File Under: Browsers, Social, Software

New Flock Is Simpler, Now Based on Chrome

The all-new beta of the Flock browser is based on the same code as Google Chrome. The company ditched Firefox in favor of Chromium in this new version.

The social web browser Flock is undergoing a major change in its next release. The upcoming Flock 3.0 will move away from the Firefox backend Flock has used for years in favor of Chromium, the open source implementation of Google Chrome.

If you’d like to test a beta version of the new Flock browser, head over to Flock beta page and grab a copy. For now the new Chromium-based Flock is available for Windows 7, XP and Vista only. A Mac version is reportedly in the works.

Flock is a browser built for social web junkies. It helps you manage your identity across multiple social websites, and it brings status updates and posting widgets directly into the browser via sidebars. Ever since the browser was first introduced in 2006, it’s been based on Firefox’s open source browser code, so this new version is a drastic change of plans. Flock is a niche browser — its user base is minuscule compared to the web at large — but those who do use it are dedicated and passionate about it.

The new Flock has been radically simplified, eliminating support for all but the biggest social networks and media sharing sites, namely Facebook, Twitter, Flickr and YouTube. Sorry MySpace, you’re just not part of the social web anymore (at least according to Flock).

The Flock 3.0 beta is a totally different browser than its predecessors — about the only thing that’s the same is the name. As you would expect, Flock now looks like Google Chrome, with tabs on top and the familiar, all-in-one URL and search bar. Flock has added some of the tools from older versions, rebuilding them on top of the new Chrome foundation, namely the social networking account manager and a sidebar that displays all your friends’ updates and lets you post your own status updates.

The sidebar looks similar to previous versions, though there are some new filters. You can narrow your Twitter updates to show only mentions or direct messages, and curb Facebook noise by eliminating wall posts, pokes, event invites or whatever. Just about every type of notification can be toggled on or off for any of the supported services.

Manage your groups in Flock's sidebar.

Perhaps the most useful addition to Flock 3.0 is the ability to create groups of friends to filter and manage your incoming updates. Out of the box, Flock offers two groups — Best Friends and Co-workers — though you can customize and create your own groups as well. Once you’ve got your groups set up, Flock makes it very simple to switch between seeing what your friends are up to, what’s going on with your work colleagues, your family, and so on. For those with hundreds of contacts and friends spread across multiple sites, and for those who apply different social standards when interacting with people from different parts of their life, this will likely be Flock 3.0′s killer feature.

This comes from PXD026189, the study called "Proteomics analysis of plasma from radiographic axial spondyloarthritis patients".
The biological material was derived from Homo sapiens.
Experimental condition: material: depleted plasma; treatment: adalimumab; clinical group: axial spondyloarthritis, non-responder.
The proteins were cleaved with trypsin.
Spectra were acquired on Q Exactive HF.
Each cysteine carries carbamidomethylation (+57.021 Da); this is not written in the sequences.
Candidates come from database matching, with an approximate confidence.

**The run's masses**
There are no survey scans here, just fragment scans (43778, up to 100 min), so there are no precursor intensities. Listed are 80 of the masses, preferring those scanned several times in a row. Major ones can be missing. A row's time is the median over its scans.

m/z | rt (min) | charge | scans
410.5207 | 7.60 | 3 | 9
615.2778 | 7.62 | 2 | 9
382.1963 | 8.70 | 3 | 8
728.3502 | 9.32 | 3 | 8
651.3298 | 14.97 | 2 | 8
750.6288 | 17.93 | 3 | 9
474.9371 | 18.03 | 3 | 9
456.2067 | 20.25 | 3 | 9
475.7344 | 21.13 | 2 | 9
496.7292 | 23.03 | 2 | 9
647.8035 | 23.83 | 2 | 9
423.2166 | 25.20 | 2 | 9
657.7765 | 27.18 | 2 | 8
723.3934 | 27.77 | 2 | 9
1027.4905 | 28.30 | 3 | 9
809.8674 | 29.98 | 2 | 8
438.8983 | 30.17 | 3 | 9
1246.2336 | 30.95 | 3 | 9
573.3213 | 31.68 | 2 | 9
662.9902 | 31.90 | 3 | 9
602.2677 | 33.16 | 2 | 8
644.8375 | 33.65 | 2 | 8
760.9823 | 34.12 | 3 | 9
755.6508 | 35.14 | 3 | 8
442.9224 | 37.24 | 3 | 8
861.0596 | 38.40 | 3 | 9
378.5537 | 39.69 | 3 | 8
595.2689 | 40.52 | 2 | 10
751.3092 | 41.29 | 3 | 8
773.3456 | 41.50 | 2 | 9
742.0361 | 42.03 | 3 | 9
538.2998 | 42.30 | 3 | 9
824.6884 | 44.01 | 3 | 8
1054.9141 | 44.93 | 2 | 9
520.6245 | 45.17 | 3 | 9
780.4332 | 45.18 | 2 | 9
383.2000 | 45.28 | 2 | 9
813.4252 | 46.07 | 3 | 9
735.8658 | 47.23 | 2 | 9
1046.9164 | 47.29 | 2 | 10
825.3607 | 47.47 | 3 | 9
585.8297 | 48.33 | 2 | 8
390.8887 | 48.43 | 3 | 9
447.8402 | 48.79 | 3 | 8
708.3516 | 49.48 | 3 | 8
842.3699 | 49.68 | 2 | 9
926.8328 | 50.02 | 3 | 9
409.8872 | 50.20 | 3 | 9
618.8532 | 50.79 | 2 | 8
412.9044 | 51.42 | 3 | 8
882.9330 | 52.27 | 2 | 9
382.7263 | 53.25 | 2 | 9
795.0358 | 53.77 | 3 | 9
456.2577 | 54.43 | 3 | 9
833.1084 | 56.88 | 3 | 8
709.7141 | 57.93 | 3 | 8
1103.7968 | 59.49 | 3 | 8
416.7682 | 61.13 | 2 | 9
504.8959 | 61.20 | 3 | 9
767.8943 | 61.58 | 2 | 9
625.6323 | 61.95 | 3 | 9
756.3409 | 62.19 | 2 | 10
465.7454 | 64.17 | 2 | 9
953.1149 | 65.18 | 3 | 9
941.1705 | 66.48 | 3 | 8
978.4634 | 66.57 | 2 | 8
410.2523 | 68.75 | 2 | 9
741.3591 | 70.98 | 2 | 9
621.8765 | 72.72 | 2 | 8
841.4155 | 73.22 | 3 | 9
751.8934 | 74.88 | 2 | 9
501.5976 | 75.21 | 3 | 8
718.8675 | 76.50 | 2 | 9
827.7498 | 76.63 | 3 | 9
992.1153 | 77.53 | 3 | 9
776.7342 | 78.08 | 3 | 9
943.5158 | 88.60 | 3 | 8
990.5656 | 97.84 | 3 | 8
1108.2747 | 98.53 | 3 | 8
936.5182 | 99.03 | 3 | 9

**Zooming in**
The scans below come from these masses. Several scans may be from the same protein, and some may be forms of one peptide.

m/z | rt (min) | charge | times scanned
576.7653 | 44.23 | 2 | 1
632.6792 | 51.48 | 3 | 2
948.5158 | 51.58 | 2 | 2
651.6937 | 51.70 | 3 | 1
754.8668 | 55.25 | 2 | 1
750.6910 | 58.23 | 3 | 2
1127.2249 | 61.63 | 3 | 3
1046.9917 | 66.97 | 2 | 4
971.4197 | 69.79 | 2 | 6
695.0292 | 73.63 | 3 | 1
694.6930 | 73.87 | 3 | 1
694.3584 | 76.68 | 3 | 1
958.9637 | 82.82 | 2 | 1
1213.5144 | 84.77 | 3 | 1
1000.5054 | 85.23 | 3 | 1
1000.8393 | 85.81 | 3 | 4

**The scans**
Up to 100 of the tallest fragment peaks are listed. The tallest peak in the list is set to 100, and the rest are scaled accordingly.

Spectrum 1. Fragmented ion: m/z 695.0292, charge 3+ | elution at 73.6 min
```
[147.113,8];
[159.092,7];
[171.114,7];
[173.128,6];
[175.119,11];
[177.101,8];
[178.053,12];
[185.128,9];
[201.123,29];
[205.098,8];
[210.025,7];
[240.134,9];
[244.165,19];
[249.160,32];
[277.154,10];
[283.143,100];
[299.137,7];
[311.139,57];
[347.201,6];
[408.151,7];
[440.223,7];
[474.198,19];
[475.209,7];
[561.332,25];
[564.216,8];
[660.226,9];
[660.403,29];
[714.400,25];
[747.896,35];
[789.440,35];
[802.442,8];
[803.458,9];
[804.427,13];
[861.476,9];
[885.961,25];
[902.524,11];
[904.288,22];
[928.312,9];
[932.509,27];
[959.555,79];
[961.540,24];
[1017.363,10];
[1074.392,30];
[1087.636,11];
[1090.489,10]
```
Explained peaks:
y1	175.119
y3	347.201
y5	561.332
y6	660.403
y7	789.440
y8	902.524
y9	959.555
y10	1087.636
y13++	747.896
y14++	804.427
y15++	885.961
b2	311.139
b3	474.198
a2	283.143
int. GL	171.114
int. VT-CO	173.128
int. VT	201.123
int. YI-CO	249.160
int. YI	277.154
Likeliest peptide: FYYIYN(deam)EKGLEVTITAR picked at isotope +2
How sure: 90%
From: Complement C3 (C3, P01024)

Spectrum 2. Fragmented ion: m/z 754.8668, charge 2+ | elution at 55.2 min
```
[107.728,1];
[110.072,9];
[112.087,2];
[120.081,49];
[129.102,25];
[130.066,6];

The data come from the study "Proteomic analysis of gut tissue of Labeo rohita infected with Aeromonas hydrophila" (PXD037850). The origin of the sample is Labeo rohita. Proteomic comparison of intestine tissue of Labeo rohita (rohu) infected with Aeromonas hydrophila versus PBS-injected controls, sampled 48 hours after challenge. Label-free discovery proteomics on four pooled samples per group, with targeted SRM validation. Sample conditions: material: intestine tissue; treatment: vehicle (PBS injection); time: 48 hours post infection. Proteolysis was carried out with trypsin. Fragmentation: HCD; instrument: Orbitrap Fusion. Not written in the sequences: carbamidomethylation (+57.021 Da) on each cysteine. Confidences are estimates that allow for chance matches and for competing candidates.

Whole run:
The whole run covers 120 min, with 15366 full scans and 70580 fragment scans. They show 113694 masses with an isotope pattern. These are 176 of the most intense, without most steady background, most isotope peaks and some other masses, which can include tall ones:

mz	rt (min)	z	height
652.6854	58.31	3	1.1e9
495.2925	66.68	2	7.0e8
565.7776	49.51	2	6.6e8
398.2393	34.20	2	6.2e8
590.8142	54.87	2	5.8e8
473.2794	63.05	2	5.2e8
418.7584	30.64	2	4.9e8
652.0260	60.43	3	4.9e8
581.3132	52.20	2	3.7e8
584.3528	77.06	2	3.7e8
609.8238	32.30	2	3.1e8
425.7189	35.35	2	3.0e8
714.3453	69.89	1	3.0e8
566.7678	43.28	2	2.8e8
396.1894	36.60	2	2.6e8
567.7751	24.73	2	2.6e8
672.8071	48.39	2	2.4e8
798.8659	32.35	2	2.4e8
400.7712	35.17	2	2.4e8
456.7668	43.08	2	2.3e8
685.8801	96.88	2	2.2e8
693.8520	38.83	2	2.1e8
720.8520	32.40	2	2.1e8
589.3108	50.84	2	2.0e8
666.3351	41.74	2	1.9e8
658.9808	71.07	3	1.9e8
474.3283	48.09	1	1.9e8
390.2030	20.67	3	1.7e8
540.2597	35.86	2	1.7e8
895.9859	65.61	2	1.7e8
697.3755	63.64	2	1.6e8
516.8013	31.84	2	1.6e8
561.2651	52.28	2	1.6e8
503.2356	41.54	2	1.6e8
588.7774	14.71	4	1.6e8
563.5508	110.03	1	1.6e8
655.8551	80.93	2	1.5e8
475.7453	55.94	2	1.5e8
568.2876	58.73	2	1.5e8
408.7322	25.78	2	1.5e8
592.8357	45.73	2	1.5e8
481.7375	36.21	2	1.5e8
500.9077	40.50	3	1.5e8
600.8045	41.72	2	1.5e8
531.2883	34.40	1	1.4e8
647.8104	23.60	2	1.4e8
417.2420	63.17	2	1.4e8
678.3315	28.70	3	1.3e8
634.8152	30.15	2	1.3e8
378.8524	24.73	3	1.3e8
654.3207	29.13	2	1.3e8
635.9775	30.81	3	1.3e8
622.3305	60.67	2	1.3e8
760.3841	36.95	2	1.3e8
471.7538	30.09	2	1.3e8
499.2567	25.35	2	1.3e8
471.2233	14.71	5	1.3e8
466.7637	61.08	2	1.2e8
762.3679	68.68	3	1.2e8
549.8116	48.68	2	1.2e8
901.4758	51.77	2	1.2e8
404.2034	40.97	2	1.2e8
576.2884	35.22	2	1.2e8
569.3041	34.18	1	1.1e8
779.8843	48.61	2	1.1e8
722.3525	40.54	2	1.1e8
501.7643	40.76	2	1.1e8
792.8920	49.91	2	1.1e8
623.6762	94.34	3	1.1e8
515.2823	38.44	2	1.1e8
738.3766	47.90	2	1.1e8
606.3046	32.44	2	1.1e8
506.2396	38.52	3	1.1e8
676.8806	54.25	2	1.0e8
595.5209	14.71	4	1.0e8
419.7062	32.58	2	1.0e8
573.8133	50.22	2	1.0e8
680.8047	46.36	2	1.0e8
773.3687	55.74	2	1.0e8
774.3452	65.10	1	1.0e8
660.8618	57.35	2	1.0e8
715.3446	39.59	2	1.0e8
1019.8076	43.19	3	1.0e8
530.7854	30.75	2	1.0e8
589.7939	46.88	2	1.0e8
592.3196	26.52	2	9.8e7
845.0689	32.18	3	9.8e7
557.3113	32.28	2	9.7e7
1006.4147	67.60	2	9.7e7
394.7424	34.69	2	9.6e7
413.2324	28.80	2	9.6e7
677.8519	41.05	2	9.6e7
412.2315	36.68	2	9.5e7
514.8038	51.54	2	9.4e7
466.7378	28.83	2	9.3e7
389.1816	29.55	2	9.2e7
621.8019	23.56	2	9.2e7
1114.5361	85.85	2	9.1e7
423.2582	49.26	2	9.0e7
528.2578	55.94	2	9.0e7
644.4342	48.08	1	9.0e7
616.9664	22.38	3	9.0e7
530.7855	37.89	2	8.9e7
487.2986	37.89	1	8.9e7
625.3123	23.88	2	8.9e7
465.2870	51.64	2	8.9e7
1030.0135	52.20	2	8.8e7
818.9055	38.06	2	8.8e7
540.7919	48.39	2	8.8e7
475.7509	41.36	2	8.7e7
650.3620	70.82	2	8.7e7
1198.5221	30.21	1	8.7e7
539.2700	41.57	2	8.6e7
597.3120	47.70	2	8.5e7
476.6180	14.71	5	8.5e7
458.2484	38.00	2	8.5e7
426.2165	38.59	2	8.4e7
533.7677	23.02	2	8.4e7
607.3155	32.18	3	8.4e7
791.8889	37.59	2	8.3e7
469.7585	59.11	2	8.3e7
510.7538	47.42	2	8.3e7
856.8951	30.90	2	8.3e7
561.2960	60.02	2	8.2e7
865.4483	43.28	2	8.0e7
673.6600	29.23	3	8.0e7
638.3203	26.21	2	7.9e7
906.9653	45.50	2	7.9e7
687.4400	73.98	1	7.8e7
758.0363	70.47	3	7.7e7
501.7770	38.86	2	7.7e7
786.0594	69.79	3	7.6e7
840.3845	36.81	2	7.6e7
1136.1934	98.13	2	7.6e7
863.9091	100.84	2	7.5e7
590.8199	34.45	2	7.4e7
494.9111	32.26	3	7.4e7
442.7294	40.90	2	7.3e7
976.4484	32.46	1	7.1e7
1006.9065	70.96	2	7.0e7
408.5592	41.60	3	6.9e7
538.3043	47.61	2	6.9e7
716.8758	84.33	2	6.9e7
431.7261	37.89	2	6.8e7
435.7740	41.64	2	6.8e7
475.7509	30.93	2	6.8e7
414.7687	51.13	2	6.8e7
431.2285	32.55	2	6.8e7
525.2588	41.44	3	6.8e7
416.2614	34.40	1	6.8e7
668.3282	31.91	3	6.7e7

Another very useful new feature is the integrated search field in the URL bar. Flock has changed the way Chromium’s URL search bar works to include your friend’s Twitter posts, Facebook updates, Flickr images and YouTube video in your searches. It makes easy to find out what your friends have said about whatever you’re searching for.

We’ve been using Flock for several years now and have to admit that we’ve never quite been able to figure our where it fits into our daily browsing tasks. Previous versions were sluggish, and the amount of setup required to interact with a bunch of different websites was overwhelming. Also, it’s an open secret that there was little Flock could do that you couldn’t accomplish by installing a few good add-ons to vanilla Firefox.

By contrast, the new Flock is a svelte, speedy browser. It immediately feels more relevant and fresh. And, in narrowing its support to only the most popular social sites, Flock is less daunting for newcomers. Getting started is in fact incredibly elegant — the browser launches with a screen that asks you to set up a Flock account, but you can skip it and just start surfing. As you log in to social sites like Twitter and Facebook, Flock begins filling out the social sidebar with updates from your friends on those sites mere seconds after you’ve logged in.

That said, you long-time Flock users may be unhappy with the new version — particularly if you rely on any Flock-compatible Firefox add-ons or use any of the many sites Flock no longer supports. While Flock 3.0 should work with any Chrome extensions, Chrome extensions do not have quite the same range of function as those in Firefox.

If you’d like to give the new Flock a try, head over the beta download page and grab a copy. Keep in mind that Flock 3.0 is still a beta and may have some bugs. If you’re on a Mac, there’s a mailing list you can sign up for to be notified when a Mac version is available.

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